…and then on to later cult fan publications from 1989 and 2005…


I’m rather fond of this publicity still from the final (and very final) episode. It puts me in mind of an earlier era in the way it reflects 1960s kitchen sink post-war austerity and lack of showiness, filtered gently through a later period’s lens.


There have been a fair few British and elsewhere DVD releases of Sapphire & Steel… and (note to self), no it is not necessary to own them all just to peruse the packaging and the sometimes minute differences in how the episodes are presented.

And now… well, the grail of all things Sapphire & Steel:

sapphire-steel-tv-times-1979-july-7-13-cover-a-year-in-the-countryThe 1979 TV Times magazine which featured our heroes (is that the right word?) on the cover.

This was a weekly television listings magazine and I guess because of it only being needed for one week, very few have survived.

Over time, the very mainstream content of such magazines seems to have gained extra layers of resonance; possibly partly because of their nowadays scarcity and maybe also because they can capture or present a brief window into what seems like a very other time and place.

I have found a copy of the TV Times in question but I’m not quite sure yet if I can bring myself to tip a… well, not king’s ransom but maybe a small local lord’s ransom in its direction so that it can also “accidentally” arrive through my letterbox.


sapphire-steel-magazine-clipping-page-a-year-in-the-countryThis magazine clipping/spread is heading in that general direction but well, it’s not that actual brief one-week-window-to-elsewhere of the TV Times.

Sapphire & Steel was intended / marketed / broadcast as mainstream entertainment but viewed now it is very much all of its own and maybe  what I’m looking for when I peruse related memorabilia is something which captures and represents the otherlyness of the series away from it’s mainstream presentation…

…but that otherly spirit is an elusive thing and possibly it being so phantasm like in nature, while being mixed in inseparably with that mainstream presentation is part of what makes the series so intriguing.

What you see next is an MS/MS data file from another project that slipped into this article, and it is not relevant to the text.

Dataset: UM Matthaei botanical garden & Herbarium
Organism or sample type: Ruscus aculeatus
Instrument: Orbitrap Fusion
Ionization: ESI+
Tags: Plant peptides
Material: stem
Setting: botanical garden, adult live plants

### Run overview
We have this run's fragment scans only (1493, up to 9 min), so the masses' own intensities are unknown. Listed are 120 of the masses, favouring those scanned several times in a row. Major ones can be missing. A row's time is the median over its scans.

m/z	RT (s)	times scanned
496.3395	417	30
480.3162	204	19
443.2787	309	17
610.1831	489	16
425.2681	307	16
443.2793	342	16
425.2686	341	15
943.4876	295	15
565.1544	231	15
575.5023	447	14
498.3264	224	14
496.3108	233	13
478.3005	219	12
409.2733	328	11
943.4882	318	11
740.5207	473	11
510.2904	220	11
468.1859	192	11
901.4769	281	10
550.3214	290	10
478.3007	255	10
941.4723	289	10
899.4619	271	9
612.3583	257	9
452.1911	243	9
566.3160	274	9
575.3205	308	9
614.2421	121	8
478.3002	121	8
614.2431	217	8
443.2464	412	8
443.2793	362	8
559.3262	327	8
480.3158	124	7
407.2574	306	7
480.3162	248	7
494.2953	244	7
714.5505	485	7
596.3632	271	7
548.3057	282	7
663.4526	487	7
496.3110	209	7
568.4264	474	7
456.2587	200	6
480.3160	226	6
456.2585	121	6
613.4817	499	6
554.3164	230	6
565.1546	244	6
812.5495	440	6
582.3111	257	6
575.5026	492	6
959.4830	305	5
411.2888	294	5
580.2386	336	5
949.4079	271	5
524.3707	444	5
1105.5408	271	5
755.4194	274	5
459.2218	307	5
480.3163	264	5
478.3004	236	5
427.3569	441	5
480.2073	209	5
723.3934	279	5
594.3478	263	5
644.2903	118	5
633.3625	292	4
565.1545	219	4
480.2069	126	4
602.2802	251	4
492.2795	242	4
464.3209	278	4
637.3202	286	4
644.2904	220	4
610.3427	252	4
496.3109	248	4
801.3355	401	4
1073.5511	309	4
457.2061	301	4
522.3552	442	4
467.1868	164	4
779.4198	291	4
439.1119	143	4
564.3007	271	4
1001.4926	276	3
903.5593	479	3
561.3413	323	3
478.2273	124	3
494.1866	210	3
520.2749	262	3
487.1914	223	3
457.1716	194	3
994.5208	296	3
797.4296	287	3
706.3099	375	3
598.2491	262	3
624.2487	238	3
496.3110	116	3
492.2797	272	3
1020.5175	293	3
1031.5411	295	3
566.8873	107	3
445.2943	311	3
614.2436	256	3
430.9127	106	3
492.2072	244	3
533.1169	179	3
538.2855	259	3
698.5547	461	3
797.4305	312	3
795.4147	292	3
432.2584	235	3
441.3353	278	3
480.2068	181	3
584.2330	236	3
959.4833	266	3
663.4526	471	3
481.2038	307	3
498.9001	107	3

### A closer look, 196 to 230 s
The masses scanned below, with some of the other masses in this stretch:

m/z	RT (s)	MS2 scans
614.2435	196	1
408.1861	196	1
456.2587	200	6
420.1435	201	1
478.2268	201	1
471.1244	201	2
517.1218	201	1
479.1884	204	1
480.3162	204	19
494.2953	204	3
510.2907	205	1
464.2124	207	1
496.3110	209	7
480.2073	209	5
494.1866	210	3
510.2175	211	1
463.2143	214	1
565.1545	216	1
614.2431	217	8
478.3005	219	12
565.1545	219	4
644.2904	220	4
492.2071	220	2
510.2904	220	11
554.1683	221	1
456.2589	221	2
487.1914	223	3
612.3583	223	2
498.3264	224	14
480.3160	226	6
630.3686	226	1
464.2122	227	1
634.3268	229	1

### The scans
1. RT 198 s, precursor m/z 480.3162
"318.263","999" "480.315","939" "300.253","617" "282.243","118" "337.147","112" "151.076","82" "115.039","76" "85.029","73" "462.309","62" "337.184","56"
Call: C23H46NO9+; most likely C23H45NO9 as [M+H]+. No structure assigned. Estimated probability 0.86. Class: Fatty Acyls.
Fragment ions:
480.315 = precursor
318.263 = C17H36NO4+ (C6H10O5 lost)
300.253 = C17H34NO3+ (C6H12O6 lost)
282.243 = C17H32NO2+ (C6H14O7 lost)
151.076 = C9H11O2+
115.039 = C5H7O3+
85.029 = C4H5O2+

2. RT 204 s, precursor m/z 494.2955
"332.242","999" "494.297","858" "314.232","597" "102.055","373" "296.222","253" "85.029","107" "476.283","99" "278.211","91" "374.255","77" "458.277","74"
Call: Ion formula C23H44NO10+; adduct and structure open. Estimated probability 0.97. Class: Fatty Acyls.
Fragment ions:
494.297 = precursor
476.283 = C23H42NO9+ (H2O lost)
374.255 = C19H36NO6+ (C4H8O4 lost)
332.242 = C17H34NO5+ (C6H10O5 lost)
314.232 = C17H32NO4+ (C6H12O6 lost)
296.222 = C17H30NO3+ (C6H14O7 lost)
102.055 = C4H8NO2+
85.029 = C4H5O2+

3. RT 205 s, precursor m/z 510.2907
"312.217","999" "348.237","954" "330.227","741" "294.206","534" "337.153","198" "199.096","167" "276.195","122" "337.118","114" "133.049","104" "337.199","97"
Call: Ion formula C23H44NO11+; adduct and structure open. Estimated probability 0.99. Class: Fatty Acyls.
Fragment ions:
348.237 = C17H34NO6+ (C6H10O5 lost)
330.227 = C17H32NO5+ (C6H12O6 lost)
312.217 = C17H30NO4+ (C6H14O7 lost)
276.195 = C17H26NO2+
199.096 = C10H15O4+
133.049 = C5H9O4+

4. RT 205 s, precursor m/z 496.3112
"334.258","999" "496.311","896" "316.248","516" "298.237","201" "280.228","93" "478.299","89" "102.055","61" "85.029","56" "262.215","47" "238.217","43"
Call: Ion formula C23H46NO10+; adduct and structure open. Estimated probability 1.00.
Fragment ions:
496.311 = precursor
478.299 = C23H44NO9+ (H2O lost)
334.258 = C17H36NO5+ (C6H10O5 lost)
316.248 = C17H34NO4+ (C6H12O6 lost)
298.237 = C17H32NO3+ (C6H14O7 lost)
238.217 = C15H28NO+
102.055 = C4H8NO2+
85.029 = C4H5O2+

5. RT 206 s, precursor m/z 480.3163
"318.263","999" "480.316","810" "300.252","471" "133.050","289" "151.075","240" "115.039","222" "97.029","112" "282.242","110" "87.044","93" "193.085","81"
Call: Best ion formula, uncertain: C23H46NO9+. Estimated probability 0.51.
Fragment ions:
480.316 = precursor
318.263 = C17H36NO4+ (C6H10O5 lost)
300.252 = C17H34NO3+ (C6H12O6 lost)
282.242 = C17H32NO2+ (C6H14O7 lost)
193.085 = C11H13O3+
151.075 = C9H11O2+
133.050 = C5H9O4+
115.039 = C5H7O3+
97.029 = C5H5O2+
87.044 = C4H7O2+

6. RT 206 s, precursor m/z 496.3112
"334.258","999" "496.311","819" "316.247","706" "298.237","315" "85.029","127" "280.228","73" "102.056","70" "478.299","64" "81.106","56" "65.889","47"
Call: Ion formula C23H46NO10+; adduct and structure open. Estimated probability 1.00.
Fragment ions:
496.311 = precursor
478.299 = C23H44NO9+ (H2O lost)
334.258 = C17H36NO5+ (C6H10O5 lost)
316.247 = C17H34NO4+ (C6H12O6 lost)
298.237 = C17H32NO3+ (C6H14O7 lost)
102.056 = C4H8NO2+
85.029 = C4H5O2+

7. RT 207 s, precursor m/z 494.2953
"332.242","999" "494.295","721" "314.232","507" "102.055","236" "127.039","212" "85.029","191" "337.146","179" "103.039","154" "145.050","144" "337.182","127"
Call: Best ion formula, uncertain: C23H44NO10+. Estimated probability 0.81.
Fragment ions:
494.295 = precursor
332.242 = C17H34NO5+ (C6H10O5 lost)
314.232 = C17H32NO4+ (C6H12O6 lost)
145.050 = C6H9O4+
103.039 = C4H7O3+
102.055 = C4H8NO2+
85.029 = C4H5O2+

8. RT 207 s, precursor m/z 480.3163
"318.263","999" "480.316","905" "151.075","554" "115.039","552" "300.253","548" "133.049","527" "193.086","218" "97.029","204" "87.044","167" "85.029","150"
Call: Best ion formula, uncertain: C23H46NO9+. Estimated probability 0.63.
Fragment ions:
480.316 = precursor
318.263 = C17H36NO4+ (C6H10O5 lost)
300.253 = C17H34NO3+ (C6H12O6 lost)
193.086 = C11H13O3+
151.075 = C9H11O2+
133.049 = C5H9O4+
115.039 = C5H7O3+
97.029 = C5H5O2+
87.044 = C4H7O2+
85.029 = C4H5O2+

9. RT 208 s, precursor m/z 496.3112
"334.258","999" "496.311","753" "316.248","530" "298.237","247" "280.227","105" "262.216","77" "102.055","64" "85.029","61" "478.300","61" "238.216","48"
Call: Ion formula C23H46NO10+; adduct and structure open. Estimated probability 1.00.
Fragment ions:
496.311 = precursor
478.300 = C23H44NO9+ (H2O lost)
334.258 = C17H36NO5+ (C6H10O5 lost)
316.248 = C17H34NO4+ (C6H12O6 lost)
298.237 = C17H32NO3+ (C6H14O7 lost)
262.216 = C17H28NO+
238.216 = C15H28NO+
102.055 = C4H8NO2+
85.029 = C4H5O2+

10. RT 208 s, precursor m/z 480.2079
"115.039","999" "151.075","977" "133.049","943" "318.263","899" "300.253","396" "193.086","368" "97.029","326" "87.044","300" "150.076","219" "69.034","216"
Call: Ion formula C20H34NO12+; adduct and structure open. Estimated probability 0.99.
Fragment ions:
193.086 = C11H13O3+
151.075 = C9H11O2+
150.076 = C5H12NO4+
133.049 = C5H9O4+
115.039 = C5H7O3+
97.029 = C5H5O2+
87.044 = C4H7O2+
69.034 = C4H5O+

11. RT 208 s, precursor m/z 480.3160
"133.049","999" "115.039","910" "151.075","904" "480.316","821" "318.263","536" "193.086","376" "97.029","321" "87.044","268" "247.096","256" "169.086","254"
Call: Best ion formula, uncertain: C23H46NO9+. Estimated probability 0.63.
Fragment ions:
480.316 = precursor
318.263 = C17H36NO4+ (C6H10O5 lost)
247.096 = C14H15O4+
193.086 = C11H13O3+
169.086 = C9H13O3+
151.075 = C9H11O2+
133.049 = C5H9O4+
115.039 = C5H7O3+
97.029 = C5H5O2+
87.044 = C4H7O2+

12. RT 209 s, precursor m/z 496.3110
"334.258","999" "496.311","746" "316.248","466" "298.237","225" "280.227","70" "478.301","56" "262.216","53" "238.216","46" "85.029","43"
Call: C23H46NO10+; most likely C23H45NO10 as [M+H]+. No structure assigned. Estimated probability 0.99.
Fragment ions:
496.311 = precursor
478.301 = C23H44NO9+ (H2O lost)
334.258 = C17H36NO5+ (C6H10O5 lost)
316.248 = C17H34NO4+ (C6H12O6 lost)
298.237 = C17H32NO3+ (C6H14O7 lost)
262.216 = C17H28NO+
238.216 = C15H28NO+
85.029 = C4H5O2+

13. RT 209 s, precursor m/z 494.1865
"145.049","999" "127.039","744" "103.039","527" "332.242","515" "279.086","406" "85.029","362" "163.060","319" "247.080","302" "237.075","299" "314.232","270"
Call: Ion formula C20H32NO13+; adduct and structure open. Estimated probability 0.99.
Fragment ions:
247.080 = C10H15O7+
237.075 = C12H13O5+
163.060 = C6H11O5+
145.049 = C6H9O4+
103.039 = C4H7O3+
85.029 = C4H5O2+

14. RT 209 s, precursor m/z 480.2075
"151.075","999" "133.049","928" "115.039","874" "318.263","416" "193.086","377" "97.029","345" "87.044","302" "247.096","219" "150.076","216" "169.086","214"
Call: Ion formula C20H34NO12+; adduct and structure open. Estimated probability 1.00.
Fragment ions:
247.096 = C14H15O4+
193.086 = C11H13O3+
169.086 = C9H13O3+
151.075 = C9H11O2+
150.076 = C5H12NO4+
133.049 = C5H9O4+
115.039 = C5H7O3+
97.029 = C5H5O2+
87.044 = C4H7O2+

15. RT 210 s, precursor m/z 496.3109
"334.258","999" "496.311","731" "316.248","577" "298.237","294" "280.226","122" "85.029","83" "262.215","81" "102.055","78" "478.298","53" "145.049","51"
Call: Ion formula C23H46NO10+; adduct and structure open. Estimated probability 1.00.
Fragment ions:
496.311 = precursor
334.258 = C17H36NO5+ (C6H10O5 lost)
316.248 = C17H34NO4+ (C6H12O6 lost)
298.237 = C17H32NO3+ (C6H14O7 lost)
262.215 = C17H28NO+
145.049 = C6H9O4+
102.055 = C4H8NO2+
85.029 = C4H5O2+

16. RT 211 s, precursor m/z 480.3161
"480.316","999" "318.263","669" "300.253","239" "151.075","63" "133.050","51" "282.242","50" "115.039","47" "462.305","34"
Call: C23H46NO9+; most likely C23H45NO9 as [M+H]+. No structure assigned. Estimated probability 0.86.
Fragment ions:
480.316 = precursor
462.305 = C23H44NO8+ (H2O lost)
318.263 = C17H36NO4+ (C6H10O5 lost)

And so maybe (note so self) even that fairly elusive TV Times issue won’t put any kind of butterfly net around that particular spirit.



(File under: Trails and Influences / Year 3 Wanderings)

Intertwined wanderings around these parts:
Day #284/365: Sapphire and Steel; a haunting by the haunting and a denial of tales of stopping the waves of history…

Week #27/52: Sapphire & Steel, various ghosts in the machine and a revisiting of broken circuits…

Week #45/52: Quatermass finds and ephemera from back when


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A Return Visit To And From Rif Mountain: Wanderings #5/52a


I have something of a soft spot for Rif Mountain, which is a label / endeavour that has been a home for the likes of The Owl Service, Jason Steel, Robert Sunday, The A-Lords and sometimes A Year In The Country fellow travellers The Straw Bear Band.

For a while now it had been relatively quiet around those parts but recently there was something of a flurry of activity and these three fine beauties wandered through my letter box.

One of the things I appreciate with Rif Mountain releases is that they seem to contain a mixture of subtley left-of-centre-ness while also being particularly accessible.


Along which lines, back during the first spin-around-the-sun of A Year In The Country I said of The Owl Service’s Rif Mountain released The View From A Hill:

“The music? Well, I guess it could be categorised as folk but it has it’s own take or edge to it… many of these songs are folk music mainstays and both musically and visually it uses what could be considered standard tropes of folk music, folklore and culture…

…but this is anything but a mainstream folk album. Why? Well, I can’t quite put my finger on it but there are other layers and intelligence to it all, a pattern beneath the plough as it were. As an album it feels subtley experimental but still maintains it’s listenability.”


(In the case of these more recent releases, alongside the more overtly folk work of The Straw Bear Band, can be found the intimate, lone singers and tellers of tales Jason Steel and Robert Sunday.)

Part of what draws me to Rif Mountain is the packaging and design, which is often (generally?) done by Straw Bear Band-er and sometimes Owl Service-r Dom Cooper.

His work blends traditional folk tropes with a particularly classy and nicely done modern take on such things or to again quote myself, he may well use…

the-owl-service-logos-dom-cooper-a-year-in-the-country-stroke“…quite simple, modern and minimal design work in conjunction with matt card/printing to conjure up and reinterpret the imagery and spirit of folklore’s past.”


With his work the imagery is complimented by the physicality of the releases themselves, which combine to give them a very precious, tactile feeling that always makes me want to handle them carefully and gently.